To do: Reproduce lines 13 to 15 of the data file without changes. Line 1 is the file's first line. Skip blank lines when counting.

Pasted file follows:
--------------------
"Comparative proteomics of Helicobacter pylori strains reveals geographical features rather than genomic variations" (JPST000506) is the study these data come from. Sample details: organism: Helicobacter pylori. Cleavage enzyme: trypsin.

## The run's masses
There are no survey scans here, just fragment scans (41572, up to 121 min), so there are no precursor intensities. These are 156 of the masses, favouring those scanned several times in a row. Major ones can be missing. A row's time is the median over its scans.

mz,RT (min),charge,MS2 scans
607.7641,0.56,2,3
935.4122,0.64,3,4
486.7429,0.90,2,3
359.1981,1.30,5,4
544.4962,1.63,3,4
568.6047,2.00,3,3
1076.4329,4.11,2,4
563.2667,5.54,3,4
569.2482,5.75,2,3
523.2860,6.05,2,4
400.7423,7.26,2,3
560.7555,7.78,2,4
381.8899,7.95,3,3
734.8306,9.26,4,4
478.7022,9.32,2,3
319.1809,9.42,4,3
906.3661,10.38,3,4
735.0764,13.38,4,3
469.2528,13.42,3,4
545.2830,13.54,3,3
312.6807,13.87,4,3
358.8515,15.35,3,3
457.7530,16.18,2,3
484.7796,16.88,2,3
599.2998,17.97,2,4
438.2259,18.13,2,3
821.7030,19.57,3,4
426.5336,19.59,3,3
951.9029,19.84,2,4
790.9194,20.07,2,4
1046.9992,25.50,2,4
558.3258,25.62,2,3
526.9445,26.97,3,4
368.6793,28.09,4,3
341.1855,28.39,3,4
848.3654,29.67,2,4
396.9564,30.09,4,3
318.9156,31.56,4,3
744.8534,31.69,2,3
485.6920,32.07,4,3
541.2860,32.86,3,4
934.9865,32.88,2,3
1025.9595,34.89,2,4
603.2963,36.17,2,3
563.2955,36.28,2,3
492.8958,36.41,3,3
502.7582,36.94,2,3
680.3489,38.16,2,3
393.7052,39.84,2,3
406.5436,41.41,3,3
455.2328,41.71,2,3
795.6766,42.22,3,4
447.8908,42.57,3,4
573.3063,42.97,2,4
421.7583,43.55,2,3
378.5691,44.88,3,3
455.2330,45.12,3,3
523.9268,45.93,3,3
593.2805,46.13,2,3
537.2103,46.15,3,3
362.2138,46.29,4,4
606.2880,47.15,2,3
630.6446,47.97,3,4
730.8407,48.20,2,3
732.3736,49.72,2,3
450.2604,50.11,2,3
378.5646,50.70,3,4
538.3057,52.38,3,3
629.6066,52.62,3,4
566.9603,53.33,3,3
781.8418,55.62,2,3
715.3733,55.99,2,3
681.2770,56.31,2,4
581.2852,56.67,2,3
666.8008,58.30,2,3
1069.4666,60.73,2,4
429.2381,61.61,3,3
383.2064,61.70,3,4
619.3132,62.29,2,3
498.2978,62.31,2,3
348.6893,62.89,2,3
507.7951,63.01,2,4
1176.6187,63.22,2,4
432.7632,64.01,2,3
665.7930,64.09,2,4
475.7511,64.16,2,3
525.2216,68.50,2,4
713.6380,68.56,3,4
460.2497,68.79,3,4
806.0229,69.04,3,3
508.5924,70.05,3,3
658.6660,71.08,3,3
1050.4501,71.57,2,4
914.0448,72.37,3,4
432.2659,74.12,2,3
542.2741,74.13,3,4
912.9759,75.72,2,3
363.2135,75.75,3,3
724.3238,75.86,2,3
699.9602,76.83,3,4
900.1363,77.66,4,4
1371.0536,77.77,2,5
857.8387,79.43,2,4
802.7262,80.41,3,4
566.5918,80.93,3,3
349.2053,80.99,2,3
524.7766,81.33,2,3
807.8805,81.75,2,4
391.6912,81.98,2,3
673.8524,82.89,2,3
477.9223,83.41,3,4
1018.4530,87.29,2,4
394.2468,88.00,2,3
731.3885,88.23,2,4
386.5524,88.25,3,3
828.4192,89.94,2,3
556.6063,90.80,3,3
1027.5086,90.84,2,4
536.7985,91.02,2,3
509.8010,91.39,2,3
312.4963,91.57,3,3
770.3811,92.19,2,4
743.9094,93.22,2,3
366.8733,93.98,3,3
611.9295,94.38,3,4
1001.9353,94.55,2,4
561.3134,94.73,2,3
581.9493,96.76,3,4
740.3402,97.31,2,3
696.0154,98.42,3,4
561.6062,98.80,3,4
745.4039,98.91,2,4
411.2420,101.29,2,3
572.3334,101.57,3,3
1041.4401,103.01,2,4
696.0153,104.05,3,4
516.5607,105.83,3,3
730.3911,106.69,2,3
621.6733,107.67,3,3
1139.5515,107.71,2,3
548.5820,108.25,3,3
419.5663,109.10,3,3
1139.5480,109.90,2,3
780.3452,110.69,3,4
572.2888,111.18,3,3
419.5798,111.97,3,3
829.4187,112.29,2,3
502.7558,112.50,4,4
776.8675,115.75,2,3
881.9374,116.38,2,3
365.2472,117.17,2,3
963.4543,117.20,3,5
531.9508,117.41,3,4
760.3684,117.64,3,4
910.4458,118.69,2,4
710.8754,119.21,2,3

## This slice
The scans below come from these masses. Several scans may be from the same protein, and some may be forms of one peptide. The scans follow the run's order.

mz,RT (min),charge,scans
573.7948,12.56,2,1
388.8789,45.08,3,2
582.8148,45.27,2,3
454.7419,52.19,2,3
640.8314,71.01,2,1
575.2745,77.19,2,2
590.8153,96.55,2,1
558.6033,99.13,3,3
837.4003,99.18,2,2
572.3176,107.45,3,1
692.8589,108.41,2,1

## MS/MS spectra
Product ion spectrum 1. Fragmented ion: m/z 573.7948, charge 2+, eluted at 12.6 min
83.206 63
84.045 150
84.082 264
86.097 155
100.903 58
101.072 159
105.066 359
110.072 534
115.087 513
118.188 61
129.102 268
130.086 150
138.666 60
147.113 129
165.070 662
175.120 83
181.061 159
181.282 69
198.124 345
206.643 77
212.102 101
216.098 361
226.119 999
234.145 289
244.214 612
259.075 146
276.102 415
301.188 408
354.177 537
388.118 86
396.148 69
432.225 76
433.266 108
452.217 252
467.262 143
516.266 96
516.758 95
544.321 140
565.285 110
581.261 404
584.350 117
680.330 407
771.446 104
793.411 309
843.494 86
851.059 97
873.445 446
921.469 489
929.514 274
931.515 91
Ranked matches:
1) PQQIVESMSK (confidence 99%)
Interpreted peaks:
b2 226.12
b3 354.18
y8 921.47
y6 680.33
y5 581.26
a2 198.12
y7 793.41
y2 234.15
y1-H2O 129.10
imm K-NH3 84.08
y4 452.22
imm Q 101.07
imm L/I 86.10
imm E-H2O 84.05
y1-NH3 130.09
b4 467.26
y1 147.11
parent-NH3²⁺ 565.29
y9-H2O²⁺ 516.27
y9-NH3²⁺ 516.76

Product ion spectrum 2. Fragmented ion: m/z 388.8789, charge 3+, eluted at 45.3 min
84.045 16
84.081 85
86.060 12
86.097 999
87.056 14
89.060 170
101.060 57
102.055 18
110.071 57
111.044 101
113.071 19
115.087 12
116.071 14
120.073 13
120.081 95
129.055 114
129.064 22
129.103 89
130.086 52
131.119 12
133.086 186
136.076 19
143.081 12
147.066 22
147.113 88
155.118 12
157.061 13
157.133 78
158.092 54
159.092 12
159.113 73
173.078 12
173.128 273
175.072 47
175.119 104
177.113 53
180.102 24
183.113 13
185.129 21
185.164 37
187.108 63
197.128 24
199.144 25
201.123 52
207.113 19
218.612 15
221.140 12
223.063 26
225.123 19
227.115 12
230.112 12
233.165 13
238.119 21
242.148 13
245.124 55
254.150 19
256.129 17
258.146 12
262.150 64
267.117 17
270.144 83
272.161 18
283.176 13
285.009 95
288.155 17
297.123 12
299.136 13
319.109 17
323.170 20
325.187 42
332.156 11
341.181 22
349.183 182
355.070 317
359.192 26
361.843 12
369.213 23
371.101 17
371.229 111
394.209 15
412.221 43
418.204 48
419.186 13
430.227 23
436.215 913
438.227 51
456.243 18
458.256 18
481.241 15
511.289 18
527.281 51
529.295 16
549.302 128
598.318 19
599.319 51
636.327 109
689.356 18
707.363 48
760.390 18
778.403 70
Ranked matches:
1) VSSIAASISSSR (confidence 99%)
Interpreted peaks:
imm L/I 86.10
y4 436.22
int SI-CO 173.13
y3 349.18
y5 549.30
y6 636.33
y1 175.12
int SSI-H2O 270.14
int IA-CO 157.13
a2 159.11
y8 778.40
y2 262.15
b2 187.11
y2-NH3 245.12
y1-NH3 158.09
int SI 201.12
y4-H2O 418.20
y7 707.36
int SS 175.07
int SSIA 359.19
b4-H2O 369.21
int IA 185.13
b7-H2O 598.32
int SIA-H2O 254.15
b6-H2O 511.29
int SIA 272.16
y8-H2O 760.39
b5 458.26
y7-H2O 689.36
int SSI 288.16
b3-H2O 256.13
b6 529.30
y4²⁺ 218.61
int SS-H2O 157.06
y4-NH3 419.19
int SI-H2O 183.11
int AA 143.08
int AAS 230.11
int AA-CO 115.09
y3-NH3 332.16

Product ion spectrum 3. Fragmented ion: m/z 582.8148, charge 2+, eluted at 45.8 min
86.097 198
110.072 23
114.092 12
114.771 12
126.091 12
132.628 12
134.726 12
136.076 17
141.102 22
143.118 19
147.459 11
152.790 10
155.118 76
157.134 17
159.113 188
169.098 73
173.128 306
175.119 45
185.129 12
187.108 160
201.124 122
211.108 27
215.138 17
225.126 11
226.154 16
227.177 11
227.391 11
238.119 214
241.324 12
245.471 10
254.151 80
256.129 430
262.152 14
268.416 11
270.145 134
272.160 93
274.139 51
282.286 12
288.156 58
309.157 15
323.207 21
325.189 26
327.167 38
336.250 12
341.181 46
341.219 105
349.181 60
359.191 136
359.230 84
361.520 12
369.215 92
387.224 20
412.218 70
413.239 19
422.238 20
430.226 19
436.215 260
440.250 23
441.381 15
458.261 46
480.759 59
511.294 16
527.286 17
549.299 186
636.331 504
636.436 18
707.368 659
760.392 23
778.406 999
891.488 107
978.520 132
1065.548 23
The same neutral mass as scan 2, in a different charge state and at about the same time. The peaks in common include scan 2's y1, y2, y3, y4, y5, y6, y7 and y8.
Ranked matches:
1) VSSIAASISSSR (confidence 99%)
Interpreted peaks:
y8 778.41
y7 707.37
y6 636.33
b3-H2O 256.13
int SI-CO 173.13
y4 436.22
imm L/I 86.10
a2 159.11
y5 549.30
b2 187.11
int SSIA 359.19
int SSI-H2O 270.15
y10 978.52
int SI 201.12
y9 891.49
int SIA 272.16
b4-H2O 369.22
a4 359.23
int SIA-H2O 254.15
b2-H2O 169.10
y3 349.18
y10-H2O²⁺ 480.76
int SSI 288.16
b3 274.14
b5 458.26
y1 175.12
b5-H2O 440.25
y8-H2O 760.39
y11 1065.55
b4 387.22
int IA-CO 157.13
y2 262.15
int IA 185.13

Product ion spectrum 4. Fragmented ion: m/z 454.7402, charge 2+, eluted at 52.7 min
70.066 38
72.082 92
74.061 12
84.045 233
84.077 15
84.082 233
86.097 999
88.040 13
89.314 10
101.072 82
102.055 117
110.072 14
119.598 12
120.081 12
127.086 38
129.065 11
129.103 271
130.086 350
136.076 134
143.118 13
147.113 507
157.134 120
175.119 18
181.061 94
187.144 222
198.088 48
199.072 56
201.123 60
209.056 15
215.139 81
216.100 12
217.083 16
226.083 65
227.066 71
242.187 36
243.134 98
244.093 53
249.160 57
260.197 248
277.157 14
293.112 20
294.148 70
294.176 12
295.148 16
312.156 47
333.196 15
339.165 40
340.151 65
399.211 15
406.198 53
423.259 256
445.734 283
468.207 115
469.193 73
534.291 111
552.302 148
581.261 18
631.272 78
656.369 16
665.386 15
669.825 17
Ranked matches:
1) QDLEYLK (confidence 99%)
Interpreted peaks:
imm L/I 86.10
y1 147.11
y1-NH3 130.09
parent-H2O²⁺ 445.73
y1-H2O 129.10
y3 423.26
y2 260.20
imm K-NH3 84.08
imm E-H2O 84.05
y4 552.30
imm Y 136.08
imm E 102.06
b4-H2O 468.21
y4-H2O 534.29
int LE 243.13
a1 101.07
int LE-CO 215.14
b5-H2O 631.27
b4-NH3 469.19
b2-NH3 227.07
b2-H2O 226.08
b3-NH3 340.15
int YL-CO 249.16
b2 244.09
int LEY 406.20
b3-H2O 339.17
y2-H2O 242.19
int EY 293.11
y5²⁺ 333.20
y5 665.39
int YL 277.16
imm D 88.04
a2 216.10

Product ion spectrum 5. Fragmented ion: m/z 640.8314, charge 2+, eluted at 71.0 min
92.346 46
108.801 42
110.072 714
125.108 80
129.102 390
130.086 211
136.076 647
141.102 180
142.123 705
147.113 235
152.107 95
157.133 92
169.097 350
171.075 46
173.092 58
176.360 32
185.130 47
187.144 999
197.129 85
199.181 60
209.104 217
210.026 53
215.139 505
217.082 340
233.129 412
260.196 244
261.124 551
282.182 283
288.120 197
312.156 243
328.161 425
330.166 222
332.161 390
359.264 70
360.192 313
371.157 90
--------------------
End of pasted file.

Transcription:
569.2482,5.75,2,3
523.2860,6.05,2,4
400.7423,7.26,2,3